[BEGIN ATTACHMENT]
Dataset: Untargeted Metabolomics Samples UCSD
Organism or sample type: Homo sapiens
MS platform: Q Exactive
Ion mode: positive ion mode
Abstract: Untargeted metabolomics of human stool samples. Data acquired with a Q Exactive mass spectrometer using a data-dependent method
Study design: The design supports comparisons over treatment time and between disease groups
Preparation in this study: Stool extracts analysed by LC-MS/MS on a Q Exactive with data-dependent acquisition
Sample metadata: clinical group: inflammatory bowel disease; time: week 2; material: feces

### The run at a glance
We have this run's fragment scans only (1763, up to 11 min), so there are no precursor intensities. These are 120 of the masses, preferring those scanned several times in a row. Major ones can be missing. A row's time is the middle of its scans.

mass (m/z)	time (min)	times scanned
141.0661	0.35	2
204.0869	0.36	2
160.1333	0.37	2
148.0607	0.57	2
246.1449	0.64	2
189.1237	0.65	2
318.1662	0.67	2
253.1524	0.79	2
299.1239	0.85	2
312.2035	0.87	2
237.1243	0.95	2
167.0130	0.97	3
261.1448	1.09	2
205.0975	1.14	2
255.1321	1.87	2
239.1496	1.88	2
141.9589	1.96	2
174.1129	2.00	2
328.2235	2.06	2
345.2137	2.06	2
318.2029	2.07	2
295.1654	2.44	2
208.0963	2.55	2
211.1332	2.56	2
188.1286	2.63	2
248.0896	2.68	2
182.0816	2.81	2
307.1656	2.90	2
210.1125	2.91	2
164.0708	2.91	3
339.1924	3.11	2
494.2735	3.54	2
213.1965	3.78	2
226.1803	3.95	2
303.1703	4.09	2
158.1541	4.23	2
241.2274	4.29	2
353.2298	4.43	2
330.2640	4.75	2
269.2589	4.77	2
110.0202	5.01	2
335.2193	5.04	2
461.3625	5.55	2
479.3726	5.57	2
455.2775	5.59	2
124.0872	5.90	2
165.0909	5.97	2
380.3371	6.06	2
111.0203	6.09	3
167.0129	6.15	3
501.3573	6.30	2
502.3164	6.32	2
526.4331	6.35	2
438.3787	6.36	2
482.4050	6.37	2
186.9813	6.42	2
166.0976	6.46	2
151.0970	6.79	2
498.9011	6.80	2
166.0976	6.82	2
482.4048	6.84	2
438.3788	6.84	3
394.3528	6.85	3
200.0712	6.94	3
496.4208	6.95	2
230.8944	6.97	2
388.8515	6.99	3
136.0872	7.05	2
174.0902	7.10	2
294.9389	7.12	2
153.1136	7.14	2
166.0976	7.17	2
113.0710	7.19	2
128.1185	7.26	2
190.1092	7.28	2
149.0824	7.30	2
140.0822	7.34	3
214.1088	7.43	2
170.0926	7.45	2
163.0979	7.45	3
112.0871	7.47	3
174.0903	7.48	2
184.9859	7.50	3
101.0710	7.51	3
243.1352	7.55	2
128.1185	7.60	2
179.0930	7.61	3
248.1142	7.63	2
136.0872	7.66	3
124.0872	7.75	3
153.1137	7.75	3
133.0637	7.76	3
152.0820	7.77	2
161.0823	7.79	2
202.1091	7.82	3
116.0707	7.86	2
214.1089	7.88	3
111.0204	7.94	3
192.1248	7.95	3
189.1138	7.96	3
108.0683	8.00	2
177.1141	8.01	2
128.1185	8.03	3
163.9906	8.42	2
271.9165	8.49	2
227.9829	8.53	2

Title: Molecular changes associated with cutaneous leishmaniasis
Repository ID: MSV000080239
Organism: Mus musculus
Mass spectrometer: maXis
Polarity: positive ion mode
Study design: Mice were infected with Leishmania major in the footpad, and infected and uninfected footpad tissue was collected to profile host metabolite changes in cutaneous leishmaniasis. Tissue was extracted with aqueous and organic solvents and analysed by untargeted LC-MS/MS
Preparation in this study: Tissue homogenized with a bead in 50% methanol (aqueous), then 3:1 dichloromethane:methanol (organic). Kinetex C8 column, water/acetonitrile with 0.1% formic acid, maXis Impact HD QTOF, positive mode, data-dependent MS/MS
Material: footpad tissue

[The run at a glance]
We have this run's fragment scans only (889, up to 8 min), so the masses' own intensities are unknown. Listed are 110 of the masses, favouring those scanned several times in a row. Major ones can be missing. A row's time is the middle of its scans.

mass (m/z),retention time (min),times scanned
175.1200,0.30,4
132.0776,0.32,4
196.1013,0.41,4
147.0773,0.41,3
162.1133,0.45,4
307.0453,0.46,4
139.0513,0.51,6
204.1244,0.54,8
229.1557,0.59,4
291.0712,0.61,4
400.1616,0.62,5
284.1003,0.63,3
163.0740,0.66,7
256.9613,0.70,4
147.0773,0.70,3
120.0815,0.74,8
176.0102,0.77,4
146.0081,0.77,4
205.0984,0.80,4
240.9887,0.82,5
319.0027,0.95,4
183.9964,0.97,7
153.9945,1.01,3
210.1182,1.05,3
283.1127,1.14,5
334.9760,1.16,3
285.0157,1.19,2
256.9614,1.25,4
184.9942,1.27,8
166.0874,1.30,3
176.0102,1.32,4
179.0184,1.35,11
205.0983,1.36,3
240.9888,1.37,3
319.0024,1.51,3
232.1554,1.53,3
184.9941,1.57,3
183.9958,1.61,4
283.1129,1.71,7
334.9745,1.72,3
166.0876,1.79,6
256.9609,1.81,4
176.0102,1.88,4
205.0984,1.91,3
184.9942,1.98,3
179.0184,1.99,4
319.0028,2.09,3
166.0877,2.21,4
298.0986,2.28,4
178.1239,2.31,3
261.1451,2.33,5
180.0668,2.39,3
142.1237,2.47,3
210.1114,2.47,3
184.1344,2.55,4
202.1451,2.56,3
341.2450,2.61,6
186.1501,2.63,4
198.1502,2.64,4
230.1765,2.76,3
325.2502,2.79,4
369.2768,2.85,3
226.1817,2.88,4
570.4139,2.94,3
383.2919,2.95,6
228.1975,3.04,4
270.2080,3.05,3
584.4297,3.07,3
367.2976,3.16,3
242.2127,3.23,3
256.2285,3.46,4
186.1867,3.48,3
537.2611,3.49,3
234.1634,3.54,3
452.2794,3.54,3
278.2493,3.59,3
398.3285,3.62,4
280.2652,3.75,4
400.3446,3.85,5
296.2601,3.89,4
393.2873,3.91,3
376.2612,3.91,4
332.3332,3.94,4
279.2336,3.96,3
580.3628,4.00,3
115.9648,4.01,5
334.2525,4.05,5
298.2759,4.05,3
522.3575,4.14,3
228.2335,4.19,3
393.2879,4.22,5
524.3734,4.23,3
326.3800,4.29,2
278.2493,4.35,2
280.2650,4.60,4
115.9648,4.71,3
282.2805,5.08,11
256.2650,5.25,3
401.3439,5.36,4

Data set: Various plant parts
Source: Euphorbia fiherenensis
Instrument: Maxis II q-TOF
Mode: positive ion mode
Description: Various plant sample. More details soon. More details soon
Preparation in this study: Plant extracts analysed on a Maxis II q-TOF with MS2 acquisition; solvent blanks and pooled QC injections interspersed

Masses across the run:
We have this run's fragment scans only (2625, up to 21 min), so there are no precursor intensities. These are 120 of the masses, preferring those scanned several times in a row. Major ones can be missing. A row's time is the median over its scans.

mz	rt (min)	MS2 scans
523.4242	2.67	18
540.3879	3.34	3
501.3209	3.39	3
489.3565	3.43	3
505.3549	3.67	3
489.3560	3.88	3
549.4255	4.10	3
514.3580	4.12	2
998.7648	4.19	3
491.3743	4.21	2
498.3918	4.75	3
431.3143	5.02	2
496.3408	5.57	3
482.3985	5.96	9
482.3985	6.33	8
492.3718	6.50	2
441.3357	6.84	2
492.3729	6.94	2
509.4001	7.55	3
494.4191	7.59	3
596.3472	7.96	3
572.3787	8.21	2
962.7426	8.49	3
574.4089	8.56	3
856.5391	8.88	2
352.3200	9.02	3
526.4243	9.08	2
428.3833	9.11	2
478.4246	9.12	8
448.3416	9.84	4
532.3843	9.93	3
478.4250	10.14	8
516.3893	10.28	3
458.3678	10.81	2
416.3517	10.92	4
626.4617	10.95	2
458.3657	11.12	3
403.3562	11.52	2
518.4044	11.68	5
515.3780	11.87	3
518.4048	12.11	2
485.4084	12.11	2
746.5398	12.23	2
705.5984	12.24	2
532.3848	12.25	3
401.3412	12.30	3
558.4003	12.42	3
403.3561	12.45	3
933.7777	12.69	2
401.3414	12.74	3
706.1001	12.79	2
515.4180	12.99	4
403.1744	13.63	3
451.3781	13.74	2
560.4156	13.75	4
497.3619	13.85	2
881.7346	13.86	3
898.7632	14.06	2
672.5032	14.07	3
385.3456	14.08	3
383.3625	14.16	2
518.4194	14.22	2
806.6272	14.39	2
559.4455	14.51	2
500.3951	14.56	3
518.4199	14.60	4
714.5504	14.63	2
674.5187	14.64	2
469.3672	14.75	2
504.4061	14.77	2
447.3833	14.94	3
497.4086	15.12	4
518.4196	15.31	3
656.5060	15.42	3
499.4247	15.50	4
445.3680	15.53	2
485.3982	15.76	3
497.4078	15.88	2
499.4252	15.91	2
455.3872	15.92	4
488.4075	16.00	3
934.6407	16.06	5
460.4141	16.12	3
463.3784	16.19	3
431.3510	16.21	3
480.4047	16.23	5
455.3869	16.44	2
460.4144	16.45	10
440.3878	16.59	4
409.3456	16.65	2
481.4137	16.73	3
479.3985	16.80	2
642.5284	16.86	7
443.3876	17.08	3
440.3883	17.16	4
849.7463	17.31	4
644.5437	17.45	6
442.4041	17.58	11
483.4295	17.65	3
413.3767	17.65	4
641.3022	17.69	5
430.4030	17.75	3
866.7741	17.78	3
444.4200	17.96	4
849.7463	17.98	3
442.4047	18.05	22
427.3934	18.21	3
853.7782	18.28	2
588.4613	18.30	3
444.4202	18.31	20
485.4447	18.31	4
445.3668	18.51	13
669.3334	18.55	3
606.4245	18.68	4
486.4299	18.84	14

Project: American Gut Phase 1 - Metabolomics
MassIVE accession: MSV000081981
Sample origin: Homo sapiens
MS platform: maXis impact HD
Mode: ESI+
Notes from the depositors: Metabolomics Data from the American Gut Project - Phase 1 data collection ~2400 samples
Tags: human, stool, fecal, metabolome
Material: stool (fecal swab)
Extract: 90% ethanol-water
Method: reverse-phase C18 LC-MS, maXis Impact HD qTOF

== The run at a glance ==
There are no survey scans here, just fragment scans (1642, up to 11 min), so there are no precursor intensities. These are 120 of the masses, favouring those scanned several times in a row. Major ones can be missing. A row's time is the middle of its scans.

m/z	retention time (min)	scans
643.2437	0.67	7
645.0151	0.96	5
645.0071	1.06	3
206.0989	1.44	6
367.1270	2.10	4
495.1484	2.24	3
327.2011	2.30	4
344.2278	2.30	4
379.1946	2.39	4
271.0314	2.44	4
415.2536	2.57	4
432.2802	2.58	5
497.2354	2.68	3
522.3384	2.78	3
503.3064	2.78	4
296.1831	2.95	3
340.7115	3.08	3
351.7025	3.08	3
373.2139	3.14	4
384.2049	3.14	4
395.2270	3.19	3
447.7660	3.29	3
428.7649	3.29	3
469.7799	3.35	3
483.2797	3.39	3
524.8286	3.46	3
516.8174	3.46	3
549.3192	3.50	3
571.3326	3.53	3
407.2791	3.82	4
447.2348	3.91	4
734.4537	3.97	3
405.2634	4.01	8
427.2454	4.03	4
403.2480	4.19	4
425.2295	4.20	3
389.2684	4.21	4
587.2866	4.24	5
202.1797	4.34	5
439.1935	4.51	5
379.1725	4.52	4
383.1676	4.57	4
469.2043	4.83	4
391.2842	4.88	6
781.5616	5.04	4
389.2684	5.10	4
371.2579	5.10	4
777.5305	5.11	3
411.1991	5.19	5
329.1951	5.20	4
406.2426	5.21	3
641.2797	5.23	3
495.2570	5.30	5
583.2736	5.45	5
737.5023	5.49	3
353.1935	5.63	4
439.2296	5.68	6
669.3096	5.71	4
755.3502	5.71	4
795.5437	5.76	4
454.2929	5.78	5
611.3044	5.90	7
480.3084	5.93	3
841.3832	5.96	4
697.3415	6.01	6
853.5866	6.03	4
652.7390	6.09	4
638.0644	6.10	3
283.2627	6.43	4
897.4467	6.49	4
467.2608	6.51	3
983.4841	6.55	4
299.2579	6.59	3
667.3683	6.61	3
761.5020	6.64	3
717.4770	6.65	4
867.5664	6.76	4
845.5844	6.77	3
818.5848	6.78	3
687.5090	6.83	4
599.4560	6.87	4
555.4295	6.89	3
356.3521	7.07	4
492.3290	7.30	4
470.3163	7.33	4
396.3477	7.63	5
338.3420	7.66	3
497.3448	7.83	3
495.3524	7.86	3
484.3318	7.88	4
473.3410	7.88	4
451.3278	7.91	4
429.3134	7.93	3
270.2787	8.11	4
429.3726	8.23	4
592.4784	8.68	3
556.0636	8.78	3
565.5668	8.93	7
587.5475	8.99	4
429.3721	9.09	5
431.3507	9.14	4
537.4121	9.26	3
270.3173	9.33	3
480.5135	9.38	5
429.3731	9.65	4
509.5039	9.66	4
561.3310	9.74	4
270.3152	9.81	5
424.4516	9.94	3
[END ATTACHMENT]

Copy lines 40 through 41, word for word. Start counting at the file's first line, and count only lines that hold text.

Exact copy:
210.1125	2.91	2
164.0708	2.91	3